A 'Mind'-Bending Affair
Friday, March 19, 2004
"Blessed are the forgetful, for they get the better even of their blunders."
-- Friedrich Nietzsche
WHAT WOULD you do if you knew that the romantic relationship you were about to enter into would one day end? Not just that it would end -- because most of us, in our more lucid moments, realize that nothing lasts forever -- but that it would end badly, in a wallow of anger, ugly recrimination and fault-finding where before there was only beauty?
"Eternal Sunshine of the Spotless Mind" asks this question, and the answer it seems to imply is that, even if armed with the foreknowledge of your love's doom, you would probably take that journey anyway. Love, it suggests, is not just something we want, but actively need, like food and water, even though, like food and water, it is only the sustenance we derive from love, and not its substance, that we are able to hold onto.
The second collaboration between director Michel Gondry and screenwriter Charlie Kaufman, "Sunshine" is a quantum leap in maturity from their earlier pairing in the comedy "Human Nature," which also dealt with the nature of attraction, but in a far sillier way.
Starring a sedate and preternaturally touching Jim Carrey as Joel -- a schlemiel who elects to have his memories of his high-maintenance girlfriend, Clementine (Kate Winslet), erased when he discovers that she has the same procedure done on herself -- the movie tickles your funny bone even as it puts a hammerlock on your head. It's a triumph of visual and literary storytelling, in which the images and the words combine in a brain-bending excursion into Joel's lovesick mind, which ultimately sheds light on the inner workings of our hearts.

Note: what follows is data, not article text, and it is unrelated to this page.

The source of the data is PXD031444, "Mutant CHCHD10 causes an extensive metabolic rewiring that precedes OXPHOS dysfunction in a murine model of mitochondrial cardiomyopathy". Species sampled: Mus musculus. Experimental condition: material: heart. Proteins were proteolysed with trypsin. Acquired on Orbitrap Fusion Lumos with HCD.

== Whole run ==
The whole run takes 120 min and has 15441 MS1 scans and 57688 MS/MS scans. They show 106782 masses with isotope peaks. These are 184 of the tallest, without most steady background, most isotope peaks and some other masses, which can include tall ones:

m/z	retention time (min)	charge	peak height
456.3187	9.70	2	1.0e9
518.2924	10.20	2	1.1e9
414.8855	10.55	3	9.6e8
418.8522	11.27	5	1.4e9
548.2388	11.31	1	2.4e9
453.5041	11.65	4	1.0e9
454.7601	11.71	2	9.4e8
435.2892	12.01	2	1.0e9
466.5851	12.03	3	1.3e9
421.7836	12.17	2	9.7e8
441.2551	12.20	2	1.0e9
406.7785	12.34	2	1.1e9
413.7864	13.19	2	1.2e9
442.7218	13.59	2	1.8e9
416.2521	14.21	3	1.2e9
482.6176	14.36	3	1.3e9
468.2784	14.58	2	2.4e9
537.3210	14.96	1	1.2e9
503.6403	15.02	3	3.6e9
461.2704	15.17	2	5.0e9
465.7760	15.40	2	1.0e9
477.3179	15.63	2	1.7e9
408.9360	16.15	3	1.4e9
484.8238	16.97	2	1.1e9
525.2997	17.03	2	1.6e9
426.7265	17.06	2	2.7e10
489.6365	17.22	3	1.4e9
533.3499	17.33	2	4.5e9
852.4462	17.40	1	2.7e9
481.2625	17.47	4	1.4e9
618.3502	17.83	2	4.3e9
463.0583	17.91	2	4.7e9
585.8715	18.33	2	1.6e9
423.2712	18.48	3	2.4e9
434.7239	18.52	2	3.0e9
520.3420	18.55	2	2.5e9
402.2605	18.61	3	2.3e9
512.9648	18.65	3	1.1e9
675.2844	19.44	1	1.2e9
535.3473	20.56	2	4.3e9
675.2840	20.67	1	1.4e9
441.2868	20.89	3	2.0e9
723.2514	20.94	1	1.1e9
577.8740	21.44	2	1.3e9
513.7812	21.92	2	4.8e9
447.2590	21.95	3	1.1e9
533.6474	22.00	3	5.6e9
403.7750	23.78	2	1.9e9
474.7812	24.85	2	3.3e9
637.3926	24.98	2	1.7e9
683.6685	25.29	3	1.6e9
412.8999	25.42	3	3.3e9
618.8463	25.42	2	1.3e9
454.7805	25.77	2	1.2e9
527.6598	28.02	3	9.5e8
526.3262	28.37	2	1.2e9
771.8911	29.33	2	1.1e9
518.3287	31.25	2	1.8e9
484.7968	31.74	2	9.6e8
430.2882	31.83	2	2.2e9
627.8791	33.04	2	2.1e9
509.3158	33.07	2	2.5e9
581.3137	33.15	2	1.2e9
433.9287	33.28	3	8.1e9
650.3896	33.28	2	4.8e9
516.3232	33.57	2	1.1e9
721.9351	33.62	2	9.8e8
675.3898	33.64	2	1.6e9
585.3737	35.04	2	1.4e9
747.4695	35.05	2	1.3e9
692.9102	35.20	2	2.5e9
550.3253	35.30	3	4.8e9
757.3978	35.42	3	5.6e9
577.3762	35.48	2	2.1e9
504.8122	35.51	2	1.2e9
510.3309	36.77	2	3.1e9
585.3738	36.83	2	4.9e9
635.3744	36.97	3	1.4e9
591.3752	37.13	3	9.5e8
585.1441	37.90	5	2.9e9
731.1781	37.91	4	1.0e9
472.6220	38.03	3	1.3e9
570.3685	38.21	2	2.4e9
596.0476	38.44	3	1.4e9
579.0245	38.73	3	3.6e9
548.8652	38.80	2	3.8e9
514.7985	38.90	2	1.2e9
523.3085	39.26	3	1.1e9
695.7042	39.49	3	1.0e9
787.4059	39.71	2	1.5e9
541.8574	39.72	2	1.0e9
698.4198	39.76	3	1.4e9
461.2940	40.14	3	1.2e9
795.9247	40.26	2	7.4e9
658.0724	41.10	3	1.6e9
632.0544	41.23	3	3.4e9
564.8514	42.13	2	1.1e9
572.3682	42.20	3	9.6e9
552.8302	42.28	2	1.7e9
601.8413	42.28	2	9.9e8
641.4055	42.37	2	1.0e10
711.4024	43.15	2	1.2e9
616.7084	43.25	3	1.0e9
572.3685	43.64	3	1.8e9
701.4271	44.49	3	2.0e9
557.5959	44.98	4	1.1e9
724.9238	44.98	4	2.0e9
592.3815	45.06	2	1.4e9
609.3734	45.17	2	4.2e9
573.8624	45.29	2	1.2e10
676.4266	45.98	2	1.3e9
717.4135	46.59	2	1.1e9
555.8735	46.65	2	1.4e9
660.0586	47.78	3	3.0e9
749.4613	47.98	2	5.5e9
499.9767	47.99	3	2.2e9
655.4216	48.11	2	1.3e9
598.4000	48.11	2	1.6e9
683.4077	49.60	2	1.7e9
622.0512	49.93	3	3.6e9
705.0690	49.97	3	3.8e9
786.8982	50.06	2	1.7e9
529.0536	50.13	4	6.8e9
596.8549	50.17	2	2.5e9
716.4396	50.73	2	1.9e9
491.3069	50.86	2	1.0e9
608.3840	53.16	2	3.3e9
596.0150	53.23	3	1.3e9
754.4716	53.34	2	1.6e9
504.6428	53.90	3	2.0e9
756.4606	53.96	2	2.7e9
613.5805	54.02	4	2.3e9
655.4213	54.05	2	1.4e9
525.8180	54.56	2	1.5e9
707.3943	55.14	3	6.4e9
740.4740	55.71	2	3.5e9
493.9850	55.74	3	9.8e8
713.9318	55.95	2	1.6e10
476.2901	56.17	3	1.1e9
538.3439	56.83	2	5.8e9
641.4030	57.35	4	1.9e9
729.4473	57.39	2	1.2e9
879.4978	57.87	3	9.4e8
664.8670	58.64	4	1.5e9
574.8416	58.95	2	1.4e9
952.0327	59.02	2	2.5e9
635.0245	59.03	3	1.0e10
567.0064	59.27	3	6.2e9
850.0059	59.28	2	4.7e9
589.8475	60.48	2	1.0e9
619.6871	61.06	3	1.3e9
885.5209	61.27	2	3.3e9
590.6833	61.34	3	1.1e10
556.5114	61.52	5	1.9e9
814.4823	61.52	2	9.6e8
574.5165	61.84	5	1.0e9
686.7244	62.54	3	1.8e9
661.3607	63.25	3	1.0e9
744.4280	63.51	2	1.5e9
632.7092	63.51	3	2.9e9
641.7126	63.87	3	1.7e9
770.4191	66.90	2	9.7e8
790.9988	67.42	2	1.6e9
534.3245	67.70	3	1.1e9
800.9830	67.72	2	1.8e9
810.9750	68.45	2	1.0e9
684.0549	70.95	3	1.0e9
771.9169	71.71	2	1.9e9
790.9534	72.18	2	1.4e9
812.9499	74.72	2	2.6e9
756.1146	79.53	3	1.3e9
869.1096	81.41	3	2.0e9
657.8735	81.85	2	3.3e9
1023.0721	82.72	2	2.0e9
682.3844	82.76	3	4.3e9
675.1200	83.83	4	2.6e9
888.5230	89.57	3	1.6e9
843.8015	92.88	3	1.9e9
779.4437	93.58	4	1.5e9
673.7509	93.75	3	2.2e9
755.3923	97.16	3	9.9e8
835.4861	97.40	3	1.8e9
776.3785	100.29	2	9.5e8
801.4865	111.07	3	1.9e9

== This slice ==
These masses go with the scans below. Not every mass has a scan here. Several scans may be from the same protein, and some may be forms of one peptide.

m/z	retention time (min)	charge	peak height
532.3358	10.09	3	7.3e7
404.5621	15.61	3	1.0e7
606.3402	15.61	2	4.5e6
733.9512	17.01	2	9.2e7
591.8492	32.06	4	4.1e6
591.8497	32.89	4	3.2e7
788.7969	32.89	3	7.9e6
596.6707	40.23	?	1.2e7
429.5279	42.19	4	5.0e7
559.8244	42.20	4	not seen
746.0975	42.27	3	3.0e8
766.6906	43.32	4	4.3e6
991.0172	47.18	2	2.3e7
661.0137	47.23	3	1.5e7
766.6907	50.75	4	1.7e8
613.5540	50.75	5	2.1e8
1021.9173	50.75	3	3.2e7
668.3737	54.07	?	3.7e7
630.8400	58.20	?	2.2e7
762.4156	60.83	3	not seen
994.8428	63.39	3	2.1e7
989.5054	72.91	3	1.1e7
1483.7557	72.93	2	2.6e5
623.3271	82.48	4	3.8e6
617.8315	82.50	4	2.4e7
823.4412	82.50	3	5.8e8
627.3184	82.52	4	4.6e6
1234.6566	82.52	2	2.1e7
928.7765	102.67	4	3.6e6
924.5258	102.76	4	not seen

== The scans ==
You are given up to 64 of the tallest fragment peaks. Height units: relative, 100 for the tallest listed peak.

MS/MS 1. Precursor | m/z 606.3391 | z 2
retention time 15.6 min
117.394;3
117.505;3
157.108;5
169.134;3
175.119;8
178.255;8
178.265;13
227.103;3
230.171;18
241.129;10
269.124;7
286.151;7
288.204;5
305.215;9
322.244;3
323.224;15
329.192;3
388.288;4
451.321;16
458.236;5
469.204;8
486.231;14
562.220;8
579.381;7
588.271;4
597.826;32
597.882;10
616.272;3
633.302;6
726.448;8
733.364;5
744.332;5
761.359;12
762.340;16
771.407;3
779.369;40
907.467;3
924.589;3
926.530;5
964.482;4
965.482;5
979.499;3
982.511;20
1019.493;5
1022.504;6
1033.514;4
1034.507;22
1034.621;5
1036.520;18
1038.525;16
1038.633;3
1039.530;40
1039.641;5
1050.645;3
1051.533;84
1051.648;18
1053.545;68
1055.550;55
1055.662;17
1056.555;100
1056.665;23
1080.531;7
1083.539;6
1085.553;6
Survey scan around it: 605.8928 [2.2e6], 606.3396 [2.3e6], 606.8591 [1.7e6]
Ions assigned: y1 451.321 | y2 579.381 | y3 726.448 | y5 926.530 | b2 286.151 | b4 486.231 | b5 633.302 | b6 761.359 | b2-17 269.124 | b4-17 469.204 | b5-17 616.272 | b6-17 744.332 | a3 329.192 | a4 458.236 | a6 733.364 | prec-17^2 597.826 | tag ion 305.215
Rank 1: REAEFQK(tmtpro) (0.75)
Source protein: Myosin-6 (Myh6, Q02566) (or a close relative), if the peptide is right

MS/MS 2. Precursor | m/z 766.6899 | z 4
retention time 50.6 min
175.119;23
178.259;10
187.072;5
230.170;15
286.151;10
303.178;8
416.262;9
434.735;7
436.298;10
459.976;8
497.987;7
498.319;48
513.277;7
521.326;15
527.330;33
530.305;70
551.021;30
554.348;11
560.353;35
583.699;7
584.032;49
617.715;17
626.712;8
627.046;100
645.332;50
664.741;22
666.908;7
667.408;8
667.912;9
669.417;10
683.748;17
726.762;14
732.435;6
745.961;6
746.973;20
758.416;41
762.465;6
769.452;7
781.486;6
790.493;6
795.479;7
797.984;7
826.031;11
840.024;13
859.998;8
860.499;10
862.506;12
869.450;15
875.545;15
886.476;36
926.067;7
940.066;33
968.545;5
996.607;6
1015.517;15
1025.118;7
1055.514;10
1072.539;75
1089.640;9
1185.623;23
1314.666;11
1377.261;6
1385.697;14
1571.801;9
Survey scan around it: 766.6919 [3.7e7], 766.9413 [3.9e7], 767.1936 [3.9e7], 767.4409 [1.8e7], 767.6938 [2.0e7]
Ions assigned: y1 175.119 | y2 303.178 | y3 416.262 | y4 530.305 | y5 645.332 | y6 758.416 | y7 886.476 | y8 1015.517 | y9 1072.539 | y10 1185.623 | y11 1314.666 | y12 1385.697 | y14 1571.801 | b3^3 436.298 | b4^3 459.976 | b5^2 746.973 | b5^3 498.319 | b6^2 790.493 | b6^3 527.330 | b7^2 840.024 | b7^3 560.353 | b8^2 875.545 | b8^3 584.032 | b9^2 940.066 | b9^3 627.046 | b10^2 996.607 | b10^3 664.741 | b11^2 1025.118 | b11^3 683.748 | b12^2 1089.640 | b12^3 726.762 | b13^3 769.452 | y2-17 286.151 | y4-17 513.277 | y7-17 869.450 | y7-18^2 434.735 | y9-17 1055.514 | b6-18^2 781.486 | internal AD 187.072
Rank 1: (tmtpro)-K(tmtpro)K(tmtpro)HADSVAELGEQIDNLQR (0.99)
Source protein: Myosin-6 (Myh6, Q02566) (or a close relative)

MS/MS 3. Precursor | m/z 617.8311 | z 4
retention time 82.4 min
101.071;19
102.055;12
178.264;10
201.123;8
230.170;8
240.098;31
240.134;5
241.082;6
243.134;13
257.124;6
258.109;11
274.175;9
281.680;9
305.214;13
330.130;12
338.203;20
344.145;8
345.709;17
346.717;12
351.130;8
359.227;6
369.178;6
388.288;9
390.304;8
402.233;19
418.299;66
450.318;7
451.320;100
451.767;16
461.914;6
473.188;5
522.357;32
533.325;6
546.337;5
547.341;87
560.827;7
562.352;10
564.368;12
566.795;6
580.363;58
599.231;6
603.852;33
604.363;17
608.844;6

Inspired, Kaufman says, by French artist Pierre Bismuth's planned conceptual-art project to hand out cards to people announcing that they had been erased from someone's memory and then to record their reactions, "Sunshine" takes as its premise a technology that doesn't exist, but which, I have no doubt, many of us would opt to use were it real. Our society's craving for the quick fix, and our seemingly constitutional aversion to the hard work often involved in keeping relationships alive, makes the sci-fi-style mind-wipe offered in "Sunshine" seem all too appealing.
It doesn't take much for either Joel or Clementine to arrive at their decision. In fact, the film jokes, Valentine's Day is the busy season for Lacuna, the company that promises to quickly and efficiently zap unpleasant memories of loves that have gone sour.
"Sunshine," which takes its title from a line in a poem by Alexander Pope -- and which gets bonus points in my book for the English Lit reference -- is more than just a clever idea, though. Gondry's stylish execution, evidence of his music video experience, keeps viewers ever off balance as to what is real and what is remembered. And the supporting cast, which features Tom Wilkinson, Kirsten Dunst, Mark Ruffalo and Elijah Wood as members of the Lacuna staff, as well as Jane Adams and David Cross as Joel's best friends, is a treat to watch. Like a prettily wrapped package, half the pleasure of this movie is untying the elaborate bow and tearing off the layers of tape and paper.
Of course, what's inside is what really matters, which is where "Sunshine," in the end, delivers its most satisfying surprise.
Neither wholly cynical nor wholly romantic, Kaufman's story is a balance of smarts and sentiment. It's the most fully realized working out of his two favorite obsessions: the subjective nature of experience and the psychological mysteries of pair bonding. Like the lovers in "Human Nature," "Sunshine's" Joel and Clementine are guided by their synapses and hormones, but it is the willfully amnesiac heart, which forgives what it can't forget, that sets the true course of love.